My vanilla almod cake is filled with strawberry puree and frosted with cream cheese buttercream. The batter uses the reverse creaming method, creating a pillowy yet velvety crumb sweet with almond and vanilla. The strawberry puree offers the perfect tartness for the cake and creamy frosting.
The cake recipe creates a 6-inch cake that should serve about 8-10 adults. There are three layers of my vanilla almond white cake with about 1/3 cup of strawberry puree spread between each layer. The outside of the cake is frosted with my Butter Cream Cheese Frosting, a buttercream I invented that is stable for large-layer cakes.
Egg whites provide the structure for the cake. Did you know the main reason cakes are yellow is because of egg yolks? Since we're not using yolks in this cake, it will bake up pure white. You can save your yolks for some pastry cream or lemon curd :)
Milk provides moisture for the cake. You can use any fat level of milk - they will all produce a super moist cake.
Vanilla and almond extract are the flavoring components for this cake. Almond extract is super potent, so be sure to measure it carefully. If you prefer to leave it out, just replace it with more vanilla extract, and you'll have a super vanilla-ey cake instead.
Cake flour is milled very fine and uses a particular wheat type with a lower protein content than all-purpose or bread flour. In the US, common brands for home bakers are Softasilk (bleached), Swan's Down (bleached), and King Arthur's Cake Flour (unbleached). All work great.
If you cannot find cake flour, you can use all-purpose flour. The cake will have a coarser crumb, but it will still be incredibly delicious and worth baking.
You can substitute cake flour by removing a tablespoon of all-purpose flour (for every cup) and replacing it with a tablespoon of cornstarch. This works to some extent, and I will cover that in a blog post in the future.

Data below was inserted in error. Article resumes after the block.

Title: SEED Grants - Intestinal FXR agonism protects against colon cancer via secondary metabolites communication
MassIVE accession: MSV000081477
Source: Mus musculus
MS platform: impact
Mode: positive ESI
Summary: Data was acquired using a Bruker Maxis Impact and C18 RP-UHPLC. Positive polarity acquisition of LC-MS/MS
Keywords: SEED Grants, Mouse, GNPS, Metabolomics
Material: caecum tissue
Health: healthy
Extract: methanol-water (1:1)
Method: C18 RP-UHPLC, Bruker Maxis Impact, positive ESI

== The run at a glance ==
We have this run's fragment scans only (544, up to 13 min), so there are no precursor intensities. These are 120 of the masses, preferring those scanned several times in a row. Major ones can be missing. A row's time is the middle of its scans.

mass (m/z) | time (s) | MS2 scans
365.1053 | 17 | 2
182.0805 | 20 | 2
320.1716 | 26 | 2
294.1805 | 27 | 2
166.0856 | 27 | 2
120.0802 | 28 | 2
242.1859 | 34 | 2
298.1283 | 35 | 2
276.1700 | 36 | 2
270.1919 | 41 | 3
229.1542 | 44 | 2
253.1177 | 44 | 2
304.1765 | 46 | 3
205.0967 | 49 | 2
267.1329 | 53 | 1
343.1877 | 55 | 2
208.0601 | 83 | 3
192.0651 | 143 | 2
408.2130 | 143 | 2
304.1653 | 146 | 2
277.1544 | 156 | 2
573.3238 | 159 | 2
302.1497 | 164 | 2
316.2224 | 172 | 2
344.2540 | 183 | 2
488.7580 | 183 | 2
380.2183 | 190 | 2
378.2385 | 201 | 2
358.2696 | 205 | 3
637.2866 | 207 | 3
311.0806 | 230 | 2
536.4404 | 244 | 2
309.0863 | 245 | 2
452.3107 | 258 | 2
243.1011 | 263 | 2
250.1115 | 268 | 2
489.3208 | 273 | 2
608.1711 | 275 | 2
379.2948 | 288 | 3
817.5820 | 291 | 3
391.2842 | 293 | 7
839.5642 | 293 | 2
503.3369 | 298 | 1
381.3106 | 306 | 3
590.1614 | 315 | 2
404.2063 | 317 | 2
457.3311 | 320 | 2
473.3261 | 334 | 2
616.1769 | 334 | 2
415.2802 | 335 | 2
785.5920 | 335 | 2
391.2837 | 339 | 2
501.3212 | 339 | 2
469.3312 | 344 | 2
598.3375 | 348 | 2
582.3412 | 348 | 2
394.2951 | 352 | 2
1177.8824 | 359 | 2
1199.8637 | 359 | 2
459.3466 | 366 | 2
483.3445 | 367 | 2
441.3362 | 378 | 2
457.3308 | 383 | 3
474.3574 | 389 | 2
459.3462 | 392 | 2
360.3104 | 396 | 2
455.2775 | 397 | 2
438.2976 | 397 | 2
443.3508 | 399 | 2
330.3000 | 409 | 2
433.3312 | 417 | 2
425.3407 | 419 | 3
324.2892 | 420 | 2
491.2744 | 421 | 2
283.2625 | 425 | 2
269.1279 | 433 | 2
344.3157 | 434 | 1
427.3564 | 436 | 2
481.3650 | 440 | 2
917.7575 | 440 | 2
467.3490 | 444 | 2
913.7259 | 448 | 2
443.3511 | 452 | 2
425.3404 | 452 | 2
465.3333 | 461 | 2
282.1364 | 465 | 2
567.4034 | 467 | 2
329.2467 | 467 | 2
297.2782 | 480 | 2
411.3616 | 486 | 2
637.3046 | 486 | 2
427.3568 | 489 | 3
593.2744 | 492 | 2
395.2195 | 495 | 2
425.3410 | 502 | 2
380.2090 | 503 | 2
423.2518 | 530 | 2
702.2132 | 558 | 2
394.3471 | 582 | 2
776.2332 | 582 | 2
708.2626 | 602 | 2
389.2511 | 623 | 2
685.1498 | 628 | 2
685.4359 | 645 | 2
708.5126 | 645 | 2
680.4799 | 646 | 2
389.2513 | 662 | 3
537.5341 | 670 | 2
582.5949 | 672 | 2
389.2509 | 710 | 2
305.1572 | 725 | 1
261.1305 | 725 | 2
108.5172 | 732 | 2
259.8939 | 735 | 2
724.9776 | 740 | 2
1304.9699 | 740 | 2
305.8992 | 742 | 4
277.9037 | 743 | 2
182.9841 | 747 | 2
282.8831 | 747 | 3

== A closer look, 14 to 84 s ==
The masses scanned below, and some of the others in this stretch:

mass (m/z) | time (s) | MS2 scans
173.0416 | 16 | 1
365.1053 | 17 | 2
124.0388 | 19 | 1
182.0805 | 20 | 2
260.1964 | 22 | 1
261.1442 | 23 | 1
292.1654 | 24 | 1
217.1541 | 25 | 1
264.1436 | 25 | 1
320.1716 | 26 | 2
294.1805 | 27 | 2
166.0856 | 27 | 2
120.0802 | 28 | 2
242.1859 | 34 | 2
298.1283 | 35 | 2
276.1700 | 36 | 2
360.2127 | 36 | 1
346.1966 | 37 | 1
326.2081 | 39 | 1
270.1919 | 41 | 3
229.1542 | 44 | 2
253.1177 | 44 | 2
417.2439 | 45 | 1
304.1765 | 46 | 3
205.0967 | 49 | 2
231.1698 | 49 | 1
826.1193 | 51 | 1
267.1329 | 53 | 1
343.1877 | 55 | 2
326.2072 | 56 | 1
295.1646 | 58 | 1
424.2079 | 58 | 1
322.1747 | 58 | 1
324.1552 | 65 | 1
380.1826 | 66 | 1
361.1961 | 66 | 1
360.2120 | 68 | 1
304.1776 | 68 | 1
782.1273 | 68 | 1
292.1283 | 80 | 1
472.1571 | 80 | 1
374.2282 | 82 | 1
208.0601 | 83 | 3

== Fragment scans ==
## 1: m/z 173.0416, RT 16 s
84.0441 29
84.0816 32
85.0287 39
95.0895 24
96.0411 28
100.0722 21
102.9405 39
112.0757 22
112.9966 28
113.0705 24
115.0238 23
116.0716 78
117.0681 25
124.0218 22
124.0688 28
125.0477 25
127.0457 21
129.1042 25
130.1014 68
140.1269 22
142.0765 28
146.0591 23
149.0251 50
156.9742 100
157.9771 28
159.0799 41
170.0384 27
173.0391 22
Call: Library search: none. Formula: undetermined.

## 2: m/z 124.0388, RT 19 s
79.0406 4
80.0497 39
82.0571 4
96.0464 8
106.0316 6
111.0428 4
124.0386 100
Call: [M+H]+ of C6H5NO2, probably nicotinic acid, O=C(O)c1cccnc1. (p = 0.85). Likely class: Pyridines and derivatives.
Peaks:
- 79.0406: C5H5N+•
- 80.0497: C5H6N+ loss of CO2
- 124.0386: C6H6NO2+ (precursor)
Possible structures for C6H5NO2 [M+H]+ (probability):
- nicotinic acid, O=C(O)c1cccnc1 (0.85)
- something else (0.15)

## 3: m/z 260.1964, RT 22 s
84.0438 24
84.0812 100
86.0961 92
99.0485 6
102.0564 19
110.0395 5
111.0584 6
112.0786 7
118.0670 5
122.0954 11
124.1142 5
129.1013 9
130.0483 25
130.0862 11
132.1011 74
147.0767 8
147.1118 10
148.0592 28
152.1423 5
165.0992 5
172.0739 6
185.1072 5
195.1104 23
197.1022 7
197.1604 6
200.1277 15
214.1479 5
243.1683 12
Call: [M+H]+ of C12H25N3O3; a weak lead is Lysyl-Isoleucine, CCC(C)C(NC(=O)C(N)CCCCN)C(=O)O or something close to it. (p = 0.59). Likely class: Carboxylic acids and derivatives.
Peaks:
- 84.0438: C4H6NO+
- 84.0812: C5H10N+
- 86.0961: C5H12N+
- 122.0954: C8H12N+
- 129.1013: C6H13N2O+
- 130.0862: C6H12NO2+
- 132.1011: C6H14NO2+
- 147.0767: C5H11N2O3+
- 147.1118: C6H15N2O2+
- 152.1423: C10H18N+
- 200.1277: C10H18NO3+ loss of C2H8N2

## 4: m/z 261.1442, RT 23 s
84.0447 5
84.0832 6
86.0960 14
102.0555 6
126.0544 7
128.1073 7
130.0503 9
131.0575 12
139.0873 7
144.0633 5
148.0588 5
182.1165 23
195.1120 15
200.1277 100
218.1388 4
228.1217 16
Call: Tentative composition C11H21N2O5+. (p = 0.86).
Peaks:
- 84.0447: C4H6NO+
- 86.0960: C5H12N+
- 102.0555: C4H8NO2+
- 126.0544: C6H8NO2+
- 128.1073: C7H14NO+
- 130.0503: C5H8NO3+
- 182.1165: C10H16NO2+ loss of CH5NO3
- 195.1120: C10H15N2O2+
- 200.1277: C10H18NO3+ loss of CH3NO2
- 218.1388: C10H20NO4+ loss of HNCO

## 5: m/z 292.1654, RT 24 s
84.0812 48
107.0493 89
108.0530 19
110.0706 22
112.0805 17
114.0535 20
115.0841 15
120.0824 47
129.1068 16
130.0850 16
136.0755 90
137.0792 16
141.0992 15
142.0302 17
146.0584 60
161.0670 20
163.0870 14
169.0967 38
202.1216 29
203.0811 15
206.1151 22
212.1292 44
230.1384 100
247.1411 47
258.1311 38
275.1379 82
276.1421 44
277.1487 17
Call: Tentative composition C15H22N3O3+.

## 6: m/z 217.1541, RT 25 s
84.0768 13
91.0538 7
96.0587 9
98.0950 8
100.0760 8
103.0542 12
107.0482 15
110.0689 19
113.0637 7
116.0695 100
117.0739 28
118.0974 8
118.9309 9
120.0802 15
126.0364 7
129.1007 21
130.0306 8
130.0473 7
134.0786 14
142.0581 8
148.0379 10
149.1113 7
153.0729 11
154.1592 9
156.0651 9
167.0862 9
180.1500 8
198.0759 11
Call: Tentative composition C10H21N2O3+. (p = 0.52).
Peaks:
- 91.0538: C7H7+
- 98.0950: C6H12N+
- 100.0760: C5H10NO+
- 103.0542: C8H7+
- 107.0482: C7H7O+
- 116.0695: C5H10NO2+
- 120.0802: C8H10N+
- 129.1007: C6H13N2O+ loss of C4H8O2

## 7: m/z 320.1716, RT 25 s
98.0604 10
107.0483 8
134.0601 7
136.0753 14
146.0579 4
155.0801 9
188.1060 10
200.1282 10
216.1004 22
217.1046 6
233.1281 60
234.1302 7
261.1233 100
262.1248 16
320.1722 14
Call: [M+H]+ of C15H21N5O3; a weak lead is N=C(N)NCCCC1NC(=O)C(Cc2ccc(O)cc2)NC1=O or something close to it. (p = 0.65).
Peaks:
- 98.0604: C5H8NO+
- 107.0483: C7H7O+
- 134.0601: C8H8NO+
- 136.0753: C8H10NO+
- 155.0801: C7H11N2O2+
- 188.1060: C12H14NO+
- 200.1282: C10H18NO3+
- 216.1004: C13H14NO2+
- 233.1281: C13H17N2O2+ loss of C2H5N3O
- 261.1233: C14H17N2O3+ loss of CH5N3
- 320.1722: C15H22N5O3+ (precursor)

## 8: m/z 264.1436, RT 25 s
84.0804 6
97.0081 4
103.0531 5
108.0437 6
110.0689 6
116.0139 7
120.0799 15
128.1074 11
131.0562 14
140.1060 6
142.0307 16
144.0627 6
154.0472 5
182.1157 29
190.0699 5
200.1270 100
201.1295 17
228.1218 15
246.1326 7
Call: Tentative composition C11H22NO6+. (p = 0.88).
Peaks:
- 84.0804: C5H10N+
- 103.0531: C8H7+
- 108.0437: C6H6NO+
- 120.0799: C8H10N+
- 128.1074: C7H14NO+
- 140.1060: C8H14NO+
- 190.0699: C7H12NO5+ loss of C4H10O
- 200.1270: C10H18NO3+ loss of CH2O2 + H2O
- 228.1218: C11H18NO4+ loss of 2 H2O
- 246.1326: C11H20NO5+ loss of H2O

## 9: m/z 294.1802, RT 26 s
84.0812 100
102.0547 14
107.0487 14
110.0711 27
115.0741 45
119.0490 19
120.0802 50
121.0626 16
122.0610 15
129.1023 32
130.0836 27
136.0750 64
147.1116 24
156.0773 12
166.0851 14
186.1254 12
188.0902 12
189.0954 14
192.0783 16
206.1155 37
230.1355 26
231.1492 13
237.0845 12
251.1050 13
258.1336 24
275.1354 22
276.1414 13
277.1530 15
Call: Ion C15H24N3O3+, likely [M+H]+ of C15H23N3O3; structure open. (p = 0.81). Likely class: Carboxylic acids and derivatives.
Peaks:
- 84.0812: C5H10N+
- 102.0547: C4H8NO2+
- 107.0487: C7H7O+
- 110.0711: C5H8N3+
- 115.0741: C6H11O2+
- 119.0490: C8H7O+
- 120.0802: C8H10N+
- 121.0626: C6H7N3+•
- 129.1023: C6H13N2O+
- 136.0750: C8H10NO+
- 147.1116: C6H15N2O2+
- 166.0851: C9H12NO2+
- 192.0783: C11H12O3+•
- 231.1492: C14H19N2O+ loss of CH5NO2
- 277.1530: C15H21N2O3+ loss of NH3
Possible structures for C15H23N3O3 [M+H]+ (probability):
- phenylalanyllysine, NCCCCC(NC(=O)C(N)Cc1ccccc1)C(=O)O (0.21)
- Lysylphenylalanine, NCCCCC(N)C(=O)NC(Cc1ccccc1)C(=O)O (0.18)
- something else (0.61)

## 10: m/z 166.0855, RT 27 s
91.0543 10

White granulated sugar adds the taste of sweetness to this cake. Sugar also adds moisture! I know it sounds strange because most of the time, we're working with it in solid form - little crystals, right? But sugar melts pretty quickly into a syrup, adding moisture to a cake.
Baking powder provides lift to the cake, containing both an acid and a base. Have you ever done those volcano experiments where you add vinegar to baking soda, and it produces fizzy bubbles? That's very similar to what's happening inside our cakes containing baking powder when we put them in the oven.
Kosher salt adds a salty taste to cakes and enhances the flavor. I always use Diamond Crystal kosher salt for my baking.
Unsalted butter is a primary source of fat in our cakes, and fat ensures a moist cake and prevents it from drying out. I use unsalted (sometimes referred to as "sweet") butter because it gives us complete control over the salt content in our baked goods.
In this recipe, we want to ensure the butter is softened due to the reverse creaming method. It needs to blend pretty thoroughly into the flour, and if the butter is too firm, it won't correctly coat the flour.
Canola oil is another fat that adds moisture to a cake. Why add both butter AND oil? Butter is a different type of fat in that it contains water and remains solid-ish at room temperature.